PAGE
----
Porridge. Image shows from L to R: Ronnie Barker, Daniel Peacock, Barrie Rutter, Sam Kelly. Copyright: WitzEnd Productions.

Porridge

1979 British comedy film spin-off from the BBC sitcom. Stars Ronnie Barker, Richard Beckinsale, Fulton Mackay, Brian Wilde, Peter Vaughan and others.

Norman Stanley Fletcher

AKA: Fletch.  Prisoner.   Played by: Ronnie Barker
Porridge. Norman Stanley Fletcher (Ronnie Barker). Copyright: WitzEnd Productions.

Fletch doesn't see himself as a criminal; he's a career man. It just so happens that his profession is crime... He's been in and out of prison for most of his life and, as such, is one of the more confident and street-wise inmates at HMP Slade.

Fletch is married to Isobel and has three children: Ingrid (conceived on the tomb of Karl Marx), Raymond and Marion. His fatherly nature is revealed in his relationship with the young Godber, whom he has taken under his wing.

Although Fletch has no choice but to serve his time in prison after attempting (and failing) to steal an articulated lorry, he makes his time bearable by winning small victories over the authorities he finds himself under. His nemesis is Mr Mackay, and Fletch revels in any opportunity to show him up.

He's extremely practical, and can get his hands on anything thanks to his good connections within Slade Prison and the respect he's built up during his 'career'. His kindly nature, although masked by grumpyness on occasion, shines through in his care for Godber and consideration for his fellow inmates.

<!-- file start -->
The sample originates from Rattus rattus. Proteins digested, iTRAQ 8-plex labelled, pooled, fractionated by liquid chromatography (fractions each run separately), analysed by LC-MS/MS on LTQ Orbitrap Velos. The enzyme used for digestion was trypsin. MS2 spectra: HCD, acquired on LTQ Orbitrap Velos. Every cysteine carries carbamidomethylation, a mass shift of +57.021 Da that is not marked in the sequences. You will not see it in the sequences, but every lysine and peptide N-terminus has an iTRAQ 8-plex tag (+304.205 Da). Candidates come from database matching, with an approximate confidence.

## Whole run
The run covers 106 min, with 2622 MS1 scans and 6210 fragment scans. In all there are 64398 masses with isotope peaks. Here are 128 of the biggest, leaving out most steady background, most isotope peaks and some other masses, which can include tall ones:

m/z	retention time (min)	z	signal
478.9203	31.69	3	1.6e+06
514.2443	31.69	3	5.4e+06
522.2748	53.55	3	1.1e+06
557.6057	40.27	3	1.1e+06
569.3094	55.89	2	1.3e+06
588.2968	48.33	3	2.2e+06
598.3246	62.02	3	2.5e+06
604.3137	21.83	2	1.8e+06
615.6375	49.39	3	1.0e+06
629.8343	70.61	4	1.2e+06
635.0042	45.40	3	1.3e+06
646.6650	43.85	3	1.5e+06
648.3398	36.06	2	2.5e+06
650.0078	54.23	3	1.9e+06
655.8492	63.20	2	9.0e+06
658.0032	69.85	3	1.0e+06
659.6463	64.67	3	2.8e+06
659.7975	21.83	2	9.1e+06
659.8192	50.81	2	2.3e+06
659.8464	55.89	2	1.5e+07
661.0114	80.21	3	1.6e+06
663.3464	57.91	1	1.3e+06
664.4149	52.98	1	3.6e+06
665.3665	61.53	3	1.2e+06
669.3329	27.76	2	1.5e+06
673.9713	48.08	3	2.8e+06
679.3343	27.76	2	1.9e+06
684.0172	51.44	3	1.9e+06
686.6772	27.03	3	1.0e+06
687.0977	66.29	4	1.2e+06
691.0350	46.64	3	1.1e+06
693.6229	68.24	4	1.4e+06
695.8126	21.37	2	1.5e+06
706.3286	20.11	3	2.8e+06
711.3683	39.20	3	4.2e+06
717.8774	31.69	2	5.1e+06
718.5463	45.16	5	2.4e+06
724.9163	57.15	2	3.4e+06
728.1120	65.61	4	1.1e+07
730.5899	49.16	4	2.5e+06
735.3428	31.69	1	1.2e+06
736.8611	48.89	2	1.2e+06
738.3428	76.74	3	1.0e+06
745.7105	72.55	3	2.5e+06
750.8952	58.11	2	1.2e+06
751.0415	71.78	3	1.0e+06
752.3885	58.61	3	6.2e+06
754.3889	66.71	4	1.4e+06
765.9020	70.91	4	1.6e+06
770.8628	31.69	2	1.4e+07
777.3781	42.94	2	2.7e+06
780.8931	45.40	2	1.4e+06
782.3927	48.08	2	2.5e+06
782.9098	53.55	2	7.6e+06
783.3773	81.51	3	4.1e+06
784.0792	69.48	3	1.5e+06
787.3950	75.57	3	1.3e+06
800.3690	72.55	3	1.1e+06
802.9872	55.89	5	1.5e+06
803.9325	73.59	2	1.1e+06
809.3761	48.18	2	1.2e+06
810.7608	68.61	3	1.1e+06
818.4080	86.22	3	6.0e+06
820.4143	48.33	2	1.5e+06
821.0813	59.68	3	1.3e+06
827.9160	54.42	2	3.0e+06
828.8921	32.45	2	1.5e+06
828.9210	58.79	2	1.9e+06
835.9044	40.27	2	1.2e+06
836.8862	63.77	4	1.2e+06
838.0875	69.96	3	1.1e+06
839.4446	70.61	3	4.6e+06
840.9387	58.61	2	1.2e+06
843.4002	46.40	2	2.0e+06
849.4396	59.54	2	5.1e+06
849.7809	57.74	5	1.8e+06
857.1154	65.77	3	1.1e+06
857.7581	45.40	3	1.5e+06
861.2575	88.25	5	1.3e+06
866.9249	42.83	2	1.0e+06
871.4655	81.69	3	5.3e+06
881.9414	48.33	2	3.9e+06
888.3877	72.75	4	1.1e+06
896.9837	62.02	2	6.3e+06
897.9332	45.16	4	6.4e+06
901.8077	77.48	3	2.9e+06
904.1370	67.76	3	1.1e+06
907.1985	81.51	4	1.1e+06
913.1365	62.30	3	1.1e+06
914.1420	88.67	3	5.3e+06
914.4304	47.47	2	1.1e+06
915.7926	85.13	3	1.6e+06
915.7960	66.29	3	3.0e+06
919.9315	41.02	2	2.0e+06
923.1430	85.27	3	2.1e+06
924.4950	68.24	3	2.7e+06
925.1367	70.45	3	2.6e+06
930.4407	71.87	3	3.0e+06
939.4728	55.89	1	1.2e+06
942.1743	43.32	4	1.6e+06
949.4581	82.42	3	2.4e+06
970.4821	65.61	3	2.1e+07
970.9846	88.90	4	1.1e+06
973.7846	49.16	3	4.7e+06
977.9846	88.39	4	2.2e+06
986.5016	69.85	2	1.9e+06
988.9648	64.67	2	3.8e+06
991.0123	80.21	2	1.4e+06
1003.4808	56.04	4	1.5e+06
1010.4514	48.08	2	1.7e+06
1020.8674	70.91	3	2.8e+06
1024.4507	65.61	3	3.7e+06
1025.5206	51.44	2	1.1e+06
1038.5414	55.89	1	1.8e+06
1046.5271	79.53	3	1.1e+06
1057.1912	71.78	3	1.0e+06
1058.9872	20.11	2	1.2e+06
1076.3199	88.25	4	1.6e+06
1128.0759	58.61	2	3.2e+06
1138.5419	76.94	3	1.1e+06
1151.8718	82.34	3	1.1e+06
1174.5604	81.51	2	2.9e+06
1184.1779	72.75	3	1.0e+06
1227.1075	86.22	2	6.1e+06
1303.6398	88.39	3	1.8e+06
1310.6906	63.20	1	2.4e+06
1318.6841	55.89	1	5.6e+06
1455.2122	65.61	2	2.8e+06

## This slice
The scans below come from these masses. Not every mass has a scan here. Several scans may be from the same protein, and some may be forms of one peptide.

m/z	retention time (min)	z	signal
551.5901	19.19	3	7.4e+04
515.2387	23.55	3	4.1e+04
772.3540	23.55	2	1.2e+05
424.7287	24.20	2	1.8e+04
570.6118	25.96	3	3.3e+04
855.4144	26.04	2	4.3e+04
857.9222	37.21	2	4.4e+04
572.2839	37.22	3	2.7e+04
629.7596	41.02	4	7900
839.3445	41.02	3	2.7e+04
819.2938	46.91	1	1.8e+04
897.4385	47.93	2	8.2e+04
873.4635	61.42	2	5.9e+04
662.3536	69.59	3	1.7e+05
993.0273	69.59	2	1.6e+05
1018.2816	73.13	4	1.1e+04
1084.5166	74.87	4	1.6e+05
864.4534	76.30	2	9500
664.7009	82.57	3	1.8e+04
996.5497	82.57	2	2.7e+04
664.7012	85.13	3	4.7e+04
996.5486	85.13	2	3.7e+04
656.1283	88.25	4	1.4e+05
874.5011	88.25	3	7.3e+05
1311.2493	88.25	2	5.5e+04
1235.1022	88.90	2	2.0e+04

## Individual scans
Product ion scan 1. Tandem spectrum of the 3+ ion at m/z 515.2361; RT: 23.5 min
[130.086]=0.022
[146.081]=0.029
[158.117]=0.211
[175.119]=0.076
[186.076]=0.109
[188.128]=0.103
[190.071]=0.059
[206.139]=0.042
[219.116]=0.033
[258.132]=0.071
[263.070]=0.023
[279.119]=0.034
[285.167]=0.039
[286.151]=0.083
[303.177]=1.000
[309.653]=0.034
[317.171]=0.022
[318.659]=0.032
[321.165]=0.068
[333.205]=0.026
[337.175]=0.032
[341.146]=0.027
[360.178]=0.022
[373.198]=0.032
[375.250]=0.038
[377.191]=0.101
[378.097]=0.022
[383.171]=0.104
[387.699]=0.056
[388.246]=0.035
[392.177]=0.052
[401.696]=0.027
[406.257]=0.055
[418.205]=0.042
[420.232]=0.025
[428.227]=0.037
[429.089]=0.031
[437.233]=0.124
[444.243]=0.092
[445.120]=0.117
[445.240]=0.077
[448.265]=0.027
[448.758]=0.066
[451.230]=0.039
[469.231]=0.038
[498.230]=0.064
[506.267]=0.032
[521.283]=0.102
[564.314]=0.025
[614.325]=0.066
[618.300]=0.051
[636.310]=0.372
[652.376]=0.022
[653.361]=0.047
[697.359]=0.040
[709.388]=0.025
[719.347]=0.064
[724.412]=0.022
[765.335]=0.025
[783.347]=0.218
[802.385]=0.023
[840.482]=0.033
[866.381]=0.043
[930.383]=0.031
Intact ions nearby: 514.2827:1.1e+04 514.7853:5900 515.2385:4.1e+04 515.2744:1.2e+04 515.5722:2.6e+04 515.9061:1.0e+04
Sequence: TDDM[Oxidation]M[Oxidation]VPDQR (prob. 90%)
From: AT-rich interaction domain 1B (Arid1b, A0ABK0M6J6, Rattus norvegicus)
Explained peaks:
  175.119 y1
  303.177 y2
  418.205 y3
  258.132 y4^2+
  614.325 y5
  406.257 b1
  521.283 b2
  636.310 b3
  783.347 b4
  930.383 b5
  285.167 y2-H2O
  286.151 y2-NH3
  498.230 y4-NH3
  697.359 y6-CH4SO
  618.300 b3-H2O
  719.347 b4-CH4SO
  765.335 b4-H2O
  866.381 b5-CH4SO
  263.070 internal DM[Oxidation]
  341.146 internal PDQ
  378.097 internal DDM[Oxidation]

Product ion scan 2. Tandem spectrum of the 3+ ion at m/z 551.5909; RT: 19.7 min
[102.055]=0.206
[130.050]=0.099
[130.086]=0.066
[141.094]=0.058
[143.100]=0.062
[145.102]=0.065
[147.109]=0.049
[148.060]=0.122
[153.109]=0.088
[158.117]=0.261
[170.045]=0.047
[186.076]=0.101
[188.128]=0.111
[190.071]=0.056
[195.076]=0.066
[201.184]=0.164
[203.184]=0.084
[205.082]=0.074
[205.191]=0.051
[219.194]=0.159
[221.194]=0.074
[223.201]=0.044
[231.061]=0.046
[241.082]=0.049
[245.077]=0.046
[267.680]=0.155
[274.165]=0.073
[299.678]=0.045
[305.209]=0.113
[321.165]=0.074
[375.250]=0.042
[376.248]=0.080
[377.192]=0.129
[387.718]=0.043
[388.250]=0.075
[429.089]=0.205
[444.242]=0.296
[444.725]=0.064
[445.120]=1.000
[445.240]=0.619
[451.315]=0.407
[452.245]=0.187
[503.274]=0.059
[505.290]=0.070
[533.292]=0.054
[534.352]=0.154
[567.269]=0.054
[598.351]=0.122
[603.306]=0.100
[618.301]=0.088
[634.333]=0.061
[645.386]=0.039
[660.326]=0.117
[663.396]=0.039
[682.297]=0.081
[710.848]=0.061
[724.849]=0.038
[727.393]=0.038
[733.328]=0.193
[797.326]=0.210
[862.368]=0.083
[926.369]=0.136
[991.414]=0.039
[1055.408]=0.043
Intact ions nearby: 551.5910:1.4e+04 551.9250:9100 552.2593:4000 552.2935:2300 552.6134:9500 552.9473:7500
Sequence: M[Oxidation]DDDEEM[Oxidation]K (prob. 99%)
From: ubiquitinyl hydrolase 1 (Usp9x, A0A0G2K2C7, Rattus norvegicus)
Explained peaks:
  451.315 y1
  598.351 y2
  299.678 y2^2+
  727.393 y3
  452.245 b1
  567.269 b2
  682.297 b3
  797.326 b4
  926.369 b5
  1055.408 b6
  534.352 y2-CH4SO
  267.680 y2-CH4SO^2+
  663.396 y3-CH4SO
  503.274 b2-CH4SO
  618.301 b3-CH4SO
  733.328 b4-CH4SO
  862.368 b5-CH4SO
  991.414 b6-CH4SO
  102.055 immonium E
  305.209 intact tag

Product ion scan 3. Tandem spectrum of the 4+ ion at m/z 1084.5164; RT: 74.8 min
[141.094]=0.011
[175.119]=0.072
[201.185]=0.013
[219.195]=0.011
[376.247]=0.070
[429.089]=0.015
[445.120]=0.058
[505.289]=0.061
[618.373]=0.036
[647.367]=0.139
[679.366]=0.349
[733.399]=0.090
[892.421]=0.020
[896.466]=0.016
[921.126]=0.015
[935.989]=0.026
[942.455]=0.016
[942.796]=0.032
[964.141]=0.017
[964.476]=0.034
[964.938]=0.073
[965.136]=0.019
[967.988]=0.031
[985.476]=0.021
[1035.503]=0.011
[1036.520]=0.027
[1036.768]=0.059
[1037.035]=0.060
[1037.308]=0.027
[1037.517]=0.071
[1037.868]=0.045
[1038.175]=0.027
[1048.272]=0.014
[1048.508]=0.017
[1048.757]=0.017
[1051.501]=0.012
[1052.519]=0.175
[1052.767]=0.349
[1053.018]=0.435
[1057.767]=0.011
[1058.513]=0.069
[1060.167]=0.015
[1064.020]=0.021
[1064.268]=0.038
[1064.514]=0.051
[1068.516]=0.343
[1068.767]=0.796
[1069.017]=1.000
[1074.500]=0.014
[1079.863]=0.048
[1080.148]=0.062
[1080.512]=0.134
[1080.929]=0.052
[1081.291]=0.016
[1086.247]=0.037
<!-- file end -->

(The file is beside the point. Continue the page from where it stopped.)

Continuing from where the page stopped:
Londoner Fletch supports Tottenham Hotspur Football Club and loves pineapple chunks, which his cellmate Godber steals from the kitchen whenever possible. His daytime work sees him working with the pigs in the prison farm.

Fletch is the hero of the film, despite his criminal background, and his struggle to finish his time in Slade honourably rather than continue with his escape shows the admmirable side of his character.

Lennie Godber

AKA: Godber.  Prisoner.   Played by: Richard Beckinsale
Porridge. Lennie Godber (Richard Beckinsale). Copyright: WitzEnd Productions.

Godber is a first-timer in prison, and finds himself sharing a cell with Fletcher, who (luckily for Godber) takes him into his care. Not only is Godber different to his cellmate in age and experience, but at the age of twenty-three he has decided that a life of crime is not for him.

Slightly naive and hopelessly optimistic, Godber works in the prison kitchen where he is able to acquire valuable commodities, which proves especially useful when paired with Fletcher's old-school business cunning. In fact, Godber proves to be the perfect sidekick to Fletcher, and the two have formed a firm friendship over the years that often resembles that of father and son. Godber hails from Birmingham, has an 'O' Level in Geography and supports Aston Villa football club.